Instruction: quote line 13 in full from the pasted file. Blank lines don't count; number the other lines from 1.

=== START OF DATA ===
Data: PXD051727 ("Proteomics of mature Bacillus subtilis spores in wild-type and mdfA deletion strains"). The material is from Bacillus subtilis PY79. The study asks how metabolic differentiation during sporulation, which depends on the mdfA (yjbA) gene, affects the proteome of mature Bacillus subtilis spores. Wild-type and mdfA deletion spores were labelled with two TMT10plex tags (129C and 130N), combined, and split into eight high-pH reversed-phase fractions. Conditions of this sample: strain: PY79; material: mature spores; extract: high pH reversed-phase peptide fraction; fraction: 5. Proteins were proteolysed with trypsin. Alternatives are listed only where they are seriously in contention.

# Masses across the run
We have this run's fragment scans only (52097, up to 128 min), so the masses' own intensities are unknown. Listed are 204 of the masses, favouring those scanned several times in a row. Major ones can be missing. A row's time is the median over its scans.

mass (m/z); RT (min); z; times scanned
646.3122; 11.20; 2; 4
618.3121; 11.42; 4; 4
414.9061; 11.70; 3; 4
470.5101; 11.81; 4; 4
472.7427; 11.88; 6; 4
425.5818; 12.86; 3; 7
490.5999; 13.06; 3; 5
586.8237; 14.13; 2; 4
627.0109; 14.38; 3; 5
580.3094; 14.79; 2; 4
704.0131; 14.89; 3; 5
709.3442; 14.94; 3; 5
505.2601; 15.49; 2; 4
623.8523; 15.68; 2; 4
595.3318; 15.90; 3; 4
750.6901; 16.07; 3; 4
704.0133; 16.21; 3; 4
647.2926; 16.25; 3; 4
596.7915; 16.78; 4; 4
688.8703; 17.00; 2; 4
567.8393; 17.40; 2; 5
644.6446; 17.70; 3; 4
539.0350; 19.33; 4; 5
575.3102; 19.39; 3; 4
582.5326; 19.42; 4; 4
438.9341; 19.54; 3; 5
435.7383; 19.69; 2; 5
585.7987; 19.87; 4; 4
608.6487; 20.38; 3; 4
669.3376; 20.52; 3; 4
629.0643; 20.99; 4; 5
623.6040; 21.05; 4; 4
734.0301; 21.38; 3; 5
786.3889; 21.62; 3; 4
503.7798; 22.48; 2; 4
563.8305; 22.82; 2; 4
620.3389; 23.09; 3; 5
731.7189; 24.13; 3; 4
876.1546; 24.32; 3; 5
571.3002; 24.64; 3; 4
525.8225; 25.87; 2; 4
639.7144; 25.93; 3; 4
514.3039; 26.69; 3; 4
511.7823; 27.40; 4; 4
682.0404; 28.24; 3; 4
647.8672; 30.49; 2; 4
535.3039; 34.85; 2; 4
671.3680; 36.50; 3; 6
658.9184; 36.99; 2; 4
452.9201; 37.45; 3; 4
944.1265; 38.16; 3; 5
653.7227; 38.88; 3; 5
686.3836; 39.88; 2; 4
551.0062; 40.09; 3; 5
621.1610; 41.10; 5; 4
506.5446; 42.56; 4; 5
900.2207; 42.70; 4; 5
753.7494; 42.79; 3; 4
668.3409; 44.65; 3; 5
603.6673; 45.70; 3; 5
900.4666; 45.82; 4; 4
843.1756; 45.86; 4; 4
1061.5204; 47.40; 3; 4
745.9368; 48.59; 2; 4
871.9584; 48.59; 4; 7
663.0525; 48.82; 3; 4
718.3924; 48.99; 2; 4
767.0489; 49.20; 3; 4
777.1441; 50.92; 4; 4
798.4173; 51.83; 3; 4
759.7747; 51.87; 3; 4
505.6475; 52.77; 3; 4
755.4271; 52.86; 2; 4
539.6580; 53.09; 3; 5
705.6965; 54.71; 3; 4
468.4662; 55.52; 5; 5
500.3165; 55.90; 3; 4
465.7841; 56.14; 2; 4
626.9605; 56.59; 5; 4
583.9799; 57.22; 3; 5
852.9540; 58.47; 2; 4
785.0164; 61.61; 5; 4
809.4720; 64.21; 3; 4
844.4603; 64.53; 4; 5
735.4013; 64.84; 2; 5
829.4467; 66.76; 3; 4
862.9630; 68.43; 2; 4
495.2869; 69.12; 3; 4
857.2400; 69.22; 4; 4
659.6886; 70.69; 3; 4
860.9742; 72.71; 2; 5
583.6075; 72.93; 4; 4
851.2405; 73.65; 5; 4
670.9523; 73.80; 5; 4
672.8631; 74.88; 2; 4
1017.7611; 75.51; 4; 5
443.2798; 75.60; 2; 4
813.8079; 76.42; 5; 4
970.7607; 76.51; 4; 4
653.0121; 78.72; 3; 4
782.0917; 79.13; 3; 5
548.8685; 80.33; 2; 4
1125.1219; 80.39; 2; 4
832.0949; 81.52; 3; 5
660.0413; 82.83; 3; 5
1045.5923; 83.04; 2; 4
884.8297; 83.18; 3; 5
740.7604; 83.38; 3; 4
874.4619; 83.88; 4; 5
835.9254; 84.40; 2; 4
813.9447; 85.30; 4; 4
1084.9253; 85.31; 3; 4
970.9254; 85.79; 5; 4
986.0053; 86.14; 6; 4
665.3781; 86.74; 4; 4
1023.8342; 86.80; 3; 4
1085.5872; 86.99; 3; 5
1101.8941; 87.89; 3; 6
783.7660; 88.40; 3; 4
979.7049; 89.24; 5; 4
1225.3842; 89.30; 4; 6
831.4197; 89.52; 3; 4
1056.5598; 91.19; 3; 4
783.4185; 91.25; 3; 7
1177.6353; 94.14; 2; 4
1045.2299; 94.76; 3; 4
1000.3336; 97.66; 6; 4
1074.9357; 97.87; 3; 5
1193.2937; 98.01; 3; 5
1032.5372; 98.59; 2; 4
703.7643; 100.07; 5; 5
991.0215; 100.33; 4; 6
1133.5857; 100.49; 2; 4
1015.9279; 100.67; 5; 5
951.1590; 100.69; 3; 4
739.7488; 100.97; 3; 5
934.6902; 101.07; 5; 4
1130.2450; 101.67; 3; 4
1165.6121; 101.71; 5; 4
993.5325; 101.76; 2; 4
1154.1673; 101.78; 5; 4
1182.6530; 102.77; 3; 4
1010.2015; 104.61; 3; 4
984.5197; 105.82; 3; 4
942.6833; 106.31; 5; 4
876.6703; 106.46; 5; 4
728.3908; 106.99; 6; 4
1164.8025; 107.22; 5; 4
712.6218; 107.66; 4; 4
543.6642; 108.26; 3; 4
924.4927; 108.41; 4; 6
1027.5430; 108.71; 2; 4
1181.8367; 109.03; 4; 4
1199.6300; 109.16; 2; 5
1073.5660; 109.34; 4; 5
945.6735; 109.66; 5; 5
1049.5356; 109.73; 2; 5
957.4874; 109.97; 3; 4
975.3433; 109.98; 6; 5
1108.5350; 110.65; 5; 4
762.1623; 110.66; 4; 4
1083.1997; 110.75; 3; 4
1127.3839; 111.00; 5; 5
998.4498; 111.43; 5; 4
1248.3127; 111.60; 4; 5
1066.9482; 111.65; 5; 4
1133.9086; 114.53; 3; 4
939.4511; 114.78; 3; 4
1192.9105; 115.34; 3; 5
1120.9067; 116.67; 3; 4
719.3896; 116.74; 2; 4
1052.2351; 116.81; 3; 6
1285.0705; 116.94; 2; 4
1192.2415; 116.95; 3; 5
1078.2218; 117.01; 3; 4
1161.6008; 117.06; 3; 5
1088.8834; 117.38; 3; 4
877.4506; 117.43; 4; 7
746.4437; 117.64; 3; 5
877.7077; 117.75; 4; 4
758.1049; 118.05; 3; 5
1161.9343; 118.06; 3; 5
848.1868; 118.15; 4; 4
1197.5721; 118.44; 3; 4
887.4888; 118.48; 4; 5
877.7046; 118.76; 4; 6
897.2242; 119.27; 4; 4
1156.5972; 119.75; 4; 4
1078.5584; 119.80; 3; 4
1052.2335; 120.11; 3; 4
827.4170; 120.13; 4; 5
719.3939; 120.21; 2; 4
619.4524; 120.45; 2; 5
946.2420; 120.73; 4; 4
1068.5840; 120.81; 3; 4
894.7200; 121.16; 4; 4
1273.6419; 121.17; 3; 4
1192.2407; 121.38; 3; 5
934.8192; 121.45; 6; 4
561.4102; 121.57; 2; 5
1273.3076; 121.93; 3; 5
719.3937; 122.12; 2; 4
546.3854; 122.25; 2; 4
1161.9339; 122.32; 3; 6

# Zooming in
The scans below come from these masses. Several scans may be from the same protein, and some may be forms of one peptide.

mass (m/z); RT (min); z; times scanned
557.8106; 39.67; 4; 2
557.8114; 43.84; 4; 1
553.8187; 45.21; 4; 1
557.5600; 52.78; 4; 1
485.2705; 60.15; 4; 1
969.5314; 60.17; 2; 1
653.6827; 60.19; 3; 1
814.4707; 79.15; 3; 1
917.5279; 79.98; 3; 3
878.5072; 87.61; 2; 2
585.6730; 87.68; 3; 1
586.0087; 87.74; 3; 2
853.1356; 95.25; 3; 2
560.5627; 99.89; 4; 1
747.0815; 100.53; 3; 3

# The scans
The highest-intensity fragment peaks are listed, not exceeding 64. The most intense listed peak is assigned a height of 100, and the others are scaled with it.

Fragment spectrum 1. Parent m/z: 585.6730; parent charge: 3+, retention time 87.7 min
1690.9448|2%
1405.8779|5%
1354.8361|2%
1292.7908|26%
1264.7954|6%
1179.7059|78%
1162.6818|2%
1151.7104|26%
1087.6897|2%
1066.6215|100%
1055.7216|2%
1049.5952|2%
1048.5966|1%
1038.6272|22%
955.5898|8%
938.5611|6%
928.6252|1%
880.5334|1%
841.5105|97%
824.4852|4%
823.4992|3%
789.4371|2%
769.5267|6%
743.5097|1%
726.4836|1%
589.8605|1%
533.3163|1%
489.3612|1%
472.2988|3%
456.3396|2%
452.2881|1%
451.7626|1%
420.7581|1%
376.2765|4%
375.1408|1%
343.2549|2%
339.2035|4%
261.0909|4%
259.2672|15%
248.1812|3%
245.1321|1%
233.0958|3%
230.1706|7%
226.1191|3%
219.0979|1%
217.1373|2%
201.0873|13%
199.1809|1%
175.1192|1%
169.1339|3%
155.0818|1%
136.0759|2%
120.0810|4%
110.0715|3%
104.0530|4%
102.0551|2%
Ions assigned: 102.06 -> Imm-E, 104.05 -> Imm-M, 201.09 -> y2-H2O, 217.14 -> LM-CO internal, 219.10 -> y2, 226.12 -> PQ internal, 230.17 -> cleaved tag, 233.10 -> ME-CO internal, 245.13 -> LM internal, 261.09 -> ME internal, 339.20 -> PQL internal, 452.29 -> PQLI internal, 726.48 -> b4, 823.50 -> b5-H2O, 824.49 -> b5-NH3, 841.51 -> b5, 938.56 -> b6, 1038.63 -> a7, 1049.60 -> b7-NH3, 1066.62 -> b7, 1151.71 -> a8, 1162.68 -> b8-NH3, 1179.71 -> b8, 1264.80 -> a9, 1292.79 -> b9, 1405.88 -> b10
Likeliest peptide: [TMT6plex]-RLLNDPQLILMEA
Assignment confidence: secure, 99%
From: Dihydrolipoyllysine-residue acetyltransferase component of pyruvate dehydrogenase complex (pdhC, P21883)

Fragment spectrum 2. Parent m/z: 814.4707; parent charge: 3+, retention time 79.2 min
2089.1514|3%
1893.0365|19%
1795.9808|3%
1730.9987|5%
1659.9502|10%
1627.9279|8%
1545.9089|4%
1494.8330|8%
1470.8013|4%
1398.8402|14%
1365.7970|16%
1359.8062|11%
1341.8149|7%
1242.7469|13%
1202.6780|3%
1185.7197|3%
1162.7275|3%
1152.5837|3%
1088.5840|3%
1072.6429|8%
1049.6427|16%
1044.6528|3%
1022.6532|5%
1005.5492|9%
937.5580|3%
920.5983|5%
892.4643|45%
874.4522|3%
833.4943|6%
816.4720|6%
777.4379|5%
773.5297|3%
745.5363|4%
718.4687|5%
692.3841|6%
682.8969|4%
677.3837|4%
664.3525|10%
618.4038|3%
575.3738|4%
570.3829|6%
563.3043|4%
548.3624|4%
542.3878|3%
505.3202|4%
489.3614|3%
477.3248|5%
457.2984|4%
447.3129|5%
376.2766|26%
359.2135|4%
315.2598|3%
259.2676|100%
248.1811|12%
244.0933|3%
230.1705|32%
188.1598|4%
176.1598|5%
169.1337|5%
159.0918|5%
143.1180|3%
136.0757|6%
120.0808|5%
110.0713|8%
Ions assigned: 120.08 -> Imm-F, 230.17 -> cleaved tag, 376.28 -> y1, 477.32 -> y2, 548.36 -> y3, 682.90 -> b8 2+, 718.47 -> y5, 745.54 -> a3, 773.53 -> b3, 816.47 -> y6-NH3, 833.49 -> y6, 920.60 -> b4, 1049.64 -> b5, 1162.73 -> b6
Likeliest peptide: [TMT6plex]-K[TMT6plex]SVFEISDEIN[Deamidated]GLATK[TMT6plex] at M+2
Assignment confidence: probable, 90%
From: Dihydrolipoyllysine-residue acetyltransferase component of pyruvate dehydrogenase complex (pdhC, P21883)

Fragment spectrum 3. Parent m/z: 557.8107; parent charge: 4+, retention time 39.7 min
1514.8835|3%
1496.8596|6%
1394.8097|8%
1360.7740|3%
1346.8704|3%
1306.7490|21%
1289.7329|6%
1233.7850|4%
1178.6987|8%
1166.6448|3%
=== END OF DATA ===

627.0109; 14.38; 3; 5